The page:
Hello Sandy Toes and Warm Baguette: Our Trip to Le Pyla
Where in the world are we?!
So, here I am. It’s about 11:30 in the evening and I’m laying cozy in bed next to Scott, who’s working on an online project. We’re in bed, but not just any bed – we’re in the most beautiful bed within the most precious walls belonging to my beloved grandparents, who live in the South of France, in a little town called Le Pyla. We’re here! Except, we’ve been here for three weeks, and the internet has just now become strong enough to blog with. Lesson re-learned — sometimes, incredibly easy situations are in fact incredibly complicated, and that’s how the cookie crumbles on some days.
Anyhow, I’m so excited to be able to share with you some parts of our trip here to France, my homeland!!! Please excuse any seemingly- miscellaneous phrases; after a few weeks spent in France, my English words start to fold into French ones like pastry dough. Layers and layers. French, English. But alas, we will get through this!
Where to start. Well, I AM SO GRATEFUL TO BE HERE!!!! And, I am so grateful to be here with Scott, my beloved angel and best friend. Throughout the years of our relationship I have never ceased to speak to him about this country of France that I love so much. On a daily basis I typically correlate or compare anything American to the French version of what I know, or what I learned growing up for the first 11 years of my life, which means that 1) I have a very patient husband and 2) I still clearly have a deep love for my country.
Le Pyla is an adorable beach town on the Gulf of the Pacific, South West of France and South of Bordeaux. It’s a town that stretches along one road starting from the Dune du Pyla (the largest sand dune in Europe) and ends at Le Moulleau, a night-life boardwalk area with ice cream shops, dancing, bars, and pastry shops. It’s quaint, dainty, safe, beautiful, luxurious, but simple. During the day families walk down from their houses to the beach, and at night they ride their bikes into town to grab an ice cream or crepe. It’s the good life! It really is. The air in the morning is fresh, the farmer’s markets are incredible, and although it is a beach town, there are trees, plants and flowers delicately planted everywhere. It’s curated but wild at once, and to me, it’s perfect. Maybe i’m a little biased though, considering I grew up in this town. From crab-catching to young lovers, from diapers to Italian Vogue, this place has been the one constant. I will cherish it forever.
Our days here in Pyla consisted of sleeping in, going to the market with my grandma, playing Scrabble with my dad, visiting the sand dunes (La Dune du Pyla), playing on the beach, eating ice cream and crepes at Le Sorbet au Moulleau, attempting to tan (actually, I got a pretty decent tan! I always forget that my father has olive skin and that his dna is within my skin walls too. I can tan! A born-again discovery), riding horses in the forest (a yearly tradition with family), enjoying the sweet smell of the air and most of all, enjoying my family that I seldom get to see. My father, grandparents, cousins, uncles, everyone! It’s difficult having family split on two ends of the Earth. I suppose the upside of the situation is the opportunity to travel, but still — distance is hard, especially for a girl like me. (I am terrible at keeping in touch. Deep down I believe it is both a lack of example and a defense-turned-habitual mechanism. As a teen I had to learn to “shut off” emotion & thoughts towards my father who was nonexistent for 90% of the year ; the result is a lack of emotion when people leave. I feel nothing. “Out of sight, out of mind” they say. Throughout the past few years with Scott however, I do feel that my ability to keep in touch has gotten better. He is a pro, a true angel, and has the sensibility to call his loved ones on a weekly basis. His ability to do this is a trait that attracted me from the get-go, because I knew that I could learn a lesson or two from his example. I admire him in more ways than one! Which is a blessing and gift. I love you Scott!)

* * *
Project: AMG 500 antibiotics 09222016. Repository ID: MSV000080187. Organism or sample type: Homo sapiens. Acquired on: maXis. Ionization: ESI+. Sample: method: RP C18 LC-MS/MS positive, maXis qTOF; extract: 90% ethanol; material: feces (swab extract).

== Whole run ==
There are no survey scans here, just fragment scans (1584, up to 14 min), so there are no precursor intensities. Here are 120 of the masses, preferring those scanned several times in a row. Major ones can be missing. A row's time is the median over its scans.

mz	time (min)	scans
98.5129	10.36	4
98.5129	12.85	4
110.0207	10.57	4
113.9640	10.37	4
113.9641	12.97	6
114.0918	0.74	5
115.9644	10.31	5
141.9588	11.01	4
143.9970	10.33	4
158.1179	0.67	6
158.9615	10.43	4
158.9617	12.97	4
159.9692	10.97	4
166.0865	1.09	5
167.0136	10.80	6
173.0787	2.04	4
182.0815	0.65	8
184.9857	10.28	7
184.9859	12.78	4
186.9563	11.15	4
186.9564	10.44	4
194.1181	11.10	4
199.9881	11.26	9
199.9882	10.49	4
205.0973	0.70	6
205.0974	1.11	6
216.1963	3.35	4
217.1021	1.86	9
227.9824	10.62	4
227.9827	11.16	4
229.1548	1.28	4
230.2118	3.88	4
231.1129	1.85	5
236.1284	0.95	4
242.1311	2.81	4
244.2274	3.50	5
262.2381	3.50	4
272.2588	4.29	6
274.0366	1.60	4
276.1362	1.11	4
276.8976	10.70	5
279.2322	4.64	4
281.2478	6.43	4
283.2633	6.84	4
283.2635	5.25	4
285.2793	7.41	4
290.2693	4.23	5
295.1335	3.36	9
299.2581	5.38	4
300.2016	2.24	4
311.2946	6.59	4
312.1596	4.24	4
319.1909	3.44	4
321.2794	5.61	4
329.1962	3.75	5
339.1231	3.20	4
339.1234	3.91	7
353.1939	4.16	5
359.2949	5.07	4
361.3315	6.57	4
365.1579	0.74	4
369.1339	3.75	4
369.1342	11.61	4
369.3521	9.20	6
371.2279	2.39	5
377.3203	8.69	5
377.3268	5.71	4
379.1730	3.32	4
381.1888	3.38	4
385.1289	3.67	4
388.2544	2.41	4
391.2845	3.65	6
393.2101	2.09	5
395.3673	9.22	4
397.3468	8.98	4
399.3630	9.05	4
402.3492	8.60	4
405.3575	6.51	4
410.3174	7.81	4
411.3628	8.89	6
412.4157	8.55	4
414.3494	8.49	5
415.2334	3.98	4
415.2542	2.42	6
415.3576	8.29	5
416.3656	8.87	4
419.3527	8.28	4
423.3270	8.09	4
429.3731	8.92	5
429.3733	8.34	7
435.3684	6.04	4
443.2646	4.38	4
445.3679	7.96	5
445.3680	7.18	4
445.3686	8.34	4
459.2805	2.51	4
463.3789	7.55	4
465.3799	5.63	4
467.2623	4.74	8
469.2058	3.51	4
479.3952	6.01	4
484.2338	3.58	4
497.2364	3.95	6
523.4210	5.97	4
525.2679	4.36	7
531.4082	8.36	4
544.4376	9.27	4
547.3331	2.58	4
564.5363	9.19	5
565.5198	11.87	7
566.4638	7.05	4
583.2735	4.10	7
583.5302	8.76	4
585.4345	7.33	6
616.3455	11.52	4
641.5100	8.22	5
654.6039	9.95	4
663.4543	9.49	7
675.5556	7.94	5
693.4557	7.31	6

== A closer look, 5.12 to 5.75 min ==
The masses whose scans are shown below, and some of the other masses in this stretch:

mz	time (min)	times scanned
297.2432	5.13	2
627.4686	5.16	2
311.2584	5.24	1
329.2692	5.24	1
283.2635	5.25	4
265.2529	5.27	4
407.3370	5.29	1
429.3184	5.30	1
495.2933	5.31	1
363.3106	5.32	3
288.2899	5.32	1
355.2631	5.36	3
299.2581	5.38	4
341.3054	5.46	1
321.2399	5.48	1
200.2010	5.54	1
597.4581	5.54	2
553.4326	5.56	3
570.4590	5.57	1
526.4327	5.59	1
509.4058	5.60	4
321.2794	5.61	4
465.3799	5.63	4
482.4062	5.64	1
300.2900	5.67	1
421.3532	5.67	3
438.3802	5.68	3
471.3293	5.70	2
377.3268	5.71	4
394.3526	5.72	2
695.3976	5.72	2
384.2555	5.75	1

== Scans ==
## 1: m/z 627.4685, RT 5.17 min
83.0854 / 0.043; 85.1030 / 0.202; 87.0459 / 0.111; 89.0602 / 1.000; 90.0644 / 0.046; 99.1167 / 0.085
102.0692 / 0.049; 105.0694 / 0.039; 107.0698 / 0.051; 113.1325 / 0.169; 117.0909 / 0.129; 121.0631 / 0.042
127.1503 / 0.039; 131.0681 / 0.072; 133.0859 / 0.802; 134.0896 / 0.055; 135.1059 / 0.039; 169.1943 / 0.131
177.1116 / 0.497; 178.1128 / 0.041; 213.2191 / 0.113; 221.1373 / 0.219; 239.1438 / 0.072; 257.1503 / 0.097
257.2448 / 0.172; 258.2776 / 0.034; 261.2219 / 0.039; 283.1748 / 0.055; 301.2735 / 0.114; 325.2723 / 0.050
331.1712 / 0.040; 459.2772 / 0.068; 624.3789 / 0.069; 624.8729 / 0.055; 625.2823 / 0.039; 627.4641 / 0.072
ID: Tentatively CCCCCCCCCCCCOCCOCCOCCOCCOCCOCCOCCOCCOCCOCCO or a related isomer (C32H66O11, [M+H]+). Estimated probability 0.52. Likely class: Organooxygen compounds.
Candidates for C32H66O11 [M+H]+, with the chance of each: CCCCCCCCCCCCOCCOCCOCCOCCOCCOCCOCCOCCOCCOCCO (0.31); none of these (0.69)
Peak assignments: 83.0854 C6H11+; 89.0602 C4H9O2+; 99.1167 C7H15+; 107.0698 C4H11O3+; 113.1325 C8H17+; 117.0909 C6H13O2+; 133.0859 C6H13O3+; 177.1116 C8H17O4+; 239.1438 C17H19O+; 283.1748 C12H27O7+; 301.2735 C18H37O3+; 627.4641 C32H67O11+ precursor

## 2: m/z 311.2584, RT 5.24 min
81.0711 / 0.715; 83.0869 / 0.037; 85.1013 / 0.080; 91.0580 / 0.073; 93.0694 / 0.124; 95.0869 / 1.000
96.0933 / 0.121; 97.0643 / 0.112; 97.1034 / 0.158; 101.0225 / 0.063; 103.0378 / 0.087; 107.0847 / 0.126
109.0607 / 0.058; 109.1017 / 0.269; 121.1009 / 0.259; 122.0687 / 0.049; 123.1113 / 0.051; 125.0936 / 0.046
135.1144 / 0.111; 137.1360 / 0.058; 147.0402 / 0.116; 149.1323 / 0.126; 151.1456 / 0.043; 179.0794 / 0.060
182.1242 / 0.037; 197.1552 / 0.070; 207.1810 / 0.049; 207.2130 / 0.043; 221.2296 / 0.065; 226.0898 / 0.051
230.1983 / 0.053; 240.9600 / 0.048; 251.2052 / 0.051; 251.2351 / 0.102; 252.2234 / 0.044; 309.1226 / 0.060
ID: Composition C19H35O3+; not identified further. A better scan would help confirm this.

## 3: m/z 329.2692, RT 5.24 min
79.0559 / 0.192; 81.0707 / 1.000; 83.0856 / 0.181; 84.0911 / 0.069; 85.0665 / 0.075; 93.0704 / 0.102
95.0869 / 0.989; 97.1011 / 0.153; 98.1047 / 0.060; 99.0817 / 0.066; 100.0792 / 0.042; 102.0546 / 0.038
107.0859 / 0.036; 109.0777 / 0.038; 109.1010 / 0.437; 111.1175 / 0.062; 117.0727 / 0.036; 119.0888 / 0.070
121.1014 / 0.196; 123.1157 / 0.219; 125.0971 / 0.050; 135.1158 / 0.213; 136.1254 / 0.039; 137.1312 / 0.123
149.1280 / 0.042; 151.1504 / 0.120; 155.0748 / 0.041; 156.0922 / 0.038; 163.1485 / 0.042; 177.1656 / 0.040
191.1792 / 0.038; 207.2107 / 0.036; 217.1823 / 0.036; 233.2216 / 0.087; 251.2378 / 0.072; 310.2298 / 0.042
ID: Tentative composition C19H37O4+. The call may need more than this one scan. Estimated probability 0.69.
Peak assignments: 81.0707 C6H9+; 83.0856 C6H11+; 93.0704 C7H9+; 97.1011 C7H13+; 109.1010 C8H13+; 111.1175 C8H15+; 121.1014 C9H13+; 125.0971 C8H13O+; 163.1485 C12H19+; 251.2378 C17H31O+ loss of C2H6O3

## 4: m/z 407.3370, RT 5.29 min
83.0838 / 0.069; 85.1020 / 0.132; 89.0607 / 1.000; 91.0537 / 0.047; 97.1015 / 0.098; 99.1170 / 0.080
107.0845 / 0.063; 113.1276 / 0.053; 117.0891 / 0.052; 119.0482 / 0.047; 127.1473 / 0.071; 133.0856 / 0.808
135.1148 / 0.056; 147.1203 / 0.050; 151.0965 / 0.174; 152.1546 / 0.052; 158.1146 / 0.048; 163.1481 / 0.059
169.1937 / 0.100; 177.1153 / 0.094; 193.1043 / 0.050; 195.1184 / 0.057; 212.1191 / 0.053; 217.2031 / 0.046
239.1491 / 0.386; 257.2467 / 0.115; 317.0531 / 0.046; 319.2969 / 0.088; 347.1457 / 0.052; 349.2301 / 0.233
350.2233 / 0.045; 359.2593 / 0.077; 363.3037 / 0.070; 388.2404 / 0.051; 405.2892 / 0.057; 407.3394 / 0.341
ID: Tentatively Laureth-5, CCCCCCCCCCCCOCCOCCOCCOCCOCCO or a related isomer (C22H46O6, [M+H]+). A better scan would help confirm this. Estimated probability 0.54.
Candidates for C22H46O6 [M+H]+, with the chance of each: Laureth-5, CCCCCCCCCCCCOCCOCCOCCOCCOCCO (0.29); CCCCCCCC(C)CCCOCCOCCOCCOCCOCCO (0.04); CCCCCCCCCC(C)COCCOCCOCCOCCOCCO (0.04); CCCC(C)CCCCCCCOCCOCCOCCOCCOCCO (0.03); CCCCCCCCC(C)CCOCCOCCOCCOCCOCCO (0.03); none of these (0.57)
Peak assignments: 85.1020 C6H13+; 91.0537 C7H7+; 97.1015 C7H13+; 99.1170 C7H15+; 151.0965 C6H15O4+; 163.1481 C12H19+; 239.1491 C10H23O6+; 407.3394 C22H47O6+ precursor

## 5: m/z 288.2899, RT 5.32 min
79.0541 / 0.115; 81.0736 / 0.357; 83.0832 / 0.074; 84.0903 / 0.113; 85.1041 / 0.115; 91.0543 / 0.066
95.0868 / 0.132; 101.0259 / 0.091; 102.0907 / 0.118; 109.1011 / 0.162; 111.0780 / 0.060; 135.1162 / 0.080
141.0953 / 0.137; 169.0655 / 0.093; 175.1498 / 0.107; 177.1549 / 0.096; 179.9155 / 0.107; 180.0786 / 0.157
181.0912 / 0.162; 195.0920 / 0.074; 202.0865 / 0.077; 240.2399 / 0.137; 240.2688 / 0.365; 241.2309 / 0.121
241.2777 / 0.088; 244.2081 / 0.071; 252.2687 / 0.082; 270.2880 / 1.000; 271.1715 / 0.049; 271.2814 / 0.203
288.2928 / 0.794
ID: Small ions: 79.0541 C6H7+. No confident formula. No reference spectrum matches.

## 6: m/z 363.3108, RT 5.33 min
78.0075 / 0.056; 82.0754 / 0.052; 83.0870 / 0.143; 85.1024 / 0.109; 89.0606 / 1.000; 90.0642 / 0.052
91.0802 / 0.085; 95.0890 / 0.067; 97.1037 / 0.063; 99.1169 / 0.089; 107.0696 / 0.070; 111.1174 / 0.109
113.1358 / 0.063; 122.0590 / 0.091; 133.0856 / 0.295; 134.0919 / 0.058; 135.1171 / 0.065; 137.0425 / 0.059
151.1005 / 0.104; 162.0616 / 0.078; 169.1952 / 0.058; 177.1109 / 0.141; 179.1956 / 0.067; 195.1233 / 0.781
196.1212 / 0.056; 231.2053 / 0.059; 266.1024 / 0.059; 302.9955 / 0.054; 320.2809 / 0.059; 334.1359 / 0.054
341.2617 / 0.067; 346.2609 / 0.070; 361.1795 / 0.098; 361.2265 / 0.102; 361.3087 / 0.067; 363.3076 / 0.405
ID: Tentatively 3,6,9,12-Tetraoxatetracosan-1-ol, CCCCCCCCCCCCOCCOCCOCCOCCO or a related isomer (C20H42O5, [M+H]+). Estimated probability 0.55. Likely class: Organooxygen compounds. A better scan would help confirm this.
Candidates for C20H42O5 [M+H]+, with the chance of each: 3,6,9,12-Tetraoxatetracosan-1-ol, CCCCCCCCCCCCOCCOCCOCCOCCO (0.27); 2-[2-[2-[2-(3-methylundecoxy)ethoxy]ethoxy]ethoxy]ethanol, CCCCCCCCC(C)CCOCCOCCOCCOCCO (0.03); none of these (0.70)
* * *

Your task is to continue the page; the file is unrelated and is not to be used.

Speaking of Scott ; he asks me every day when we can move here to France. I’ll stare at him with loving eyes and he’ll have a look on his face of a man that is far off into the clouds and I’ll ask “What are you thinking of, my love?” and he’ll say “Moving here to France”. It is true that the things we lack in Los Angeles —fresh air, good food (okay. I realize that in the U.S., California is one of the most blessed states on the food scale. But still, where are the meats? and cheeses?), less superficiality, more culture, more charm — exists here by the barrels. Then again, we are so fortunate to live in Los Angeles. We have great friends, a beautiful life (amongst the usual unavoidable challenges), opportunity, and comfort. So, where will life take us? Do we stick with comfort? Do we jump into the abyss of the unknown? Only time will tell.
As for now, we have a few weeks left here and we will be enjoying all of the baguette, cheeses, eclairs and beauty that we can.
I love you France! I love you dad. I love you grandparents. I love you family.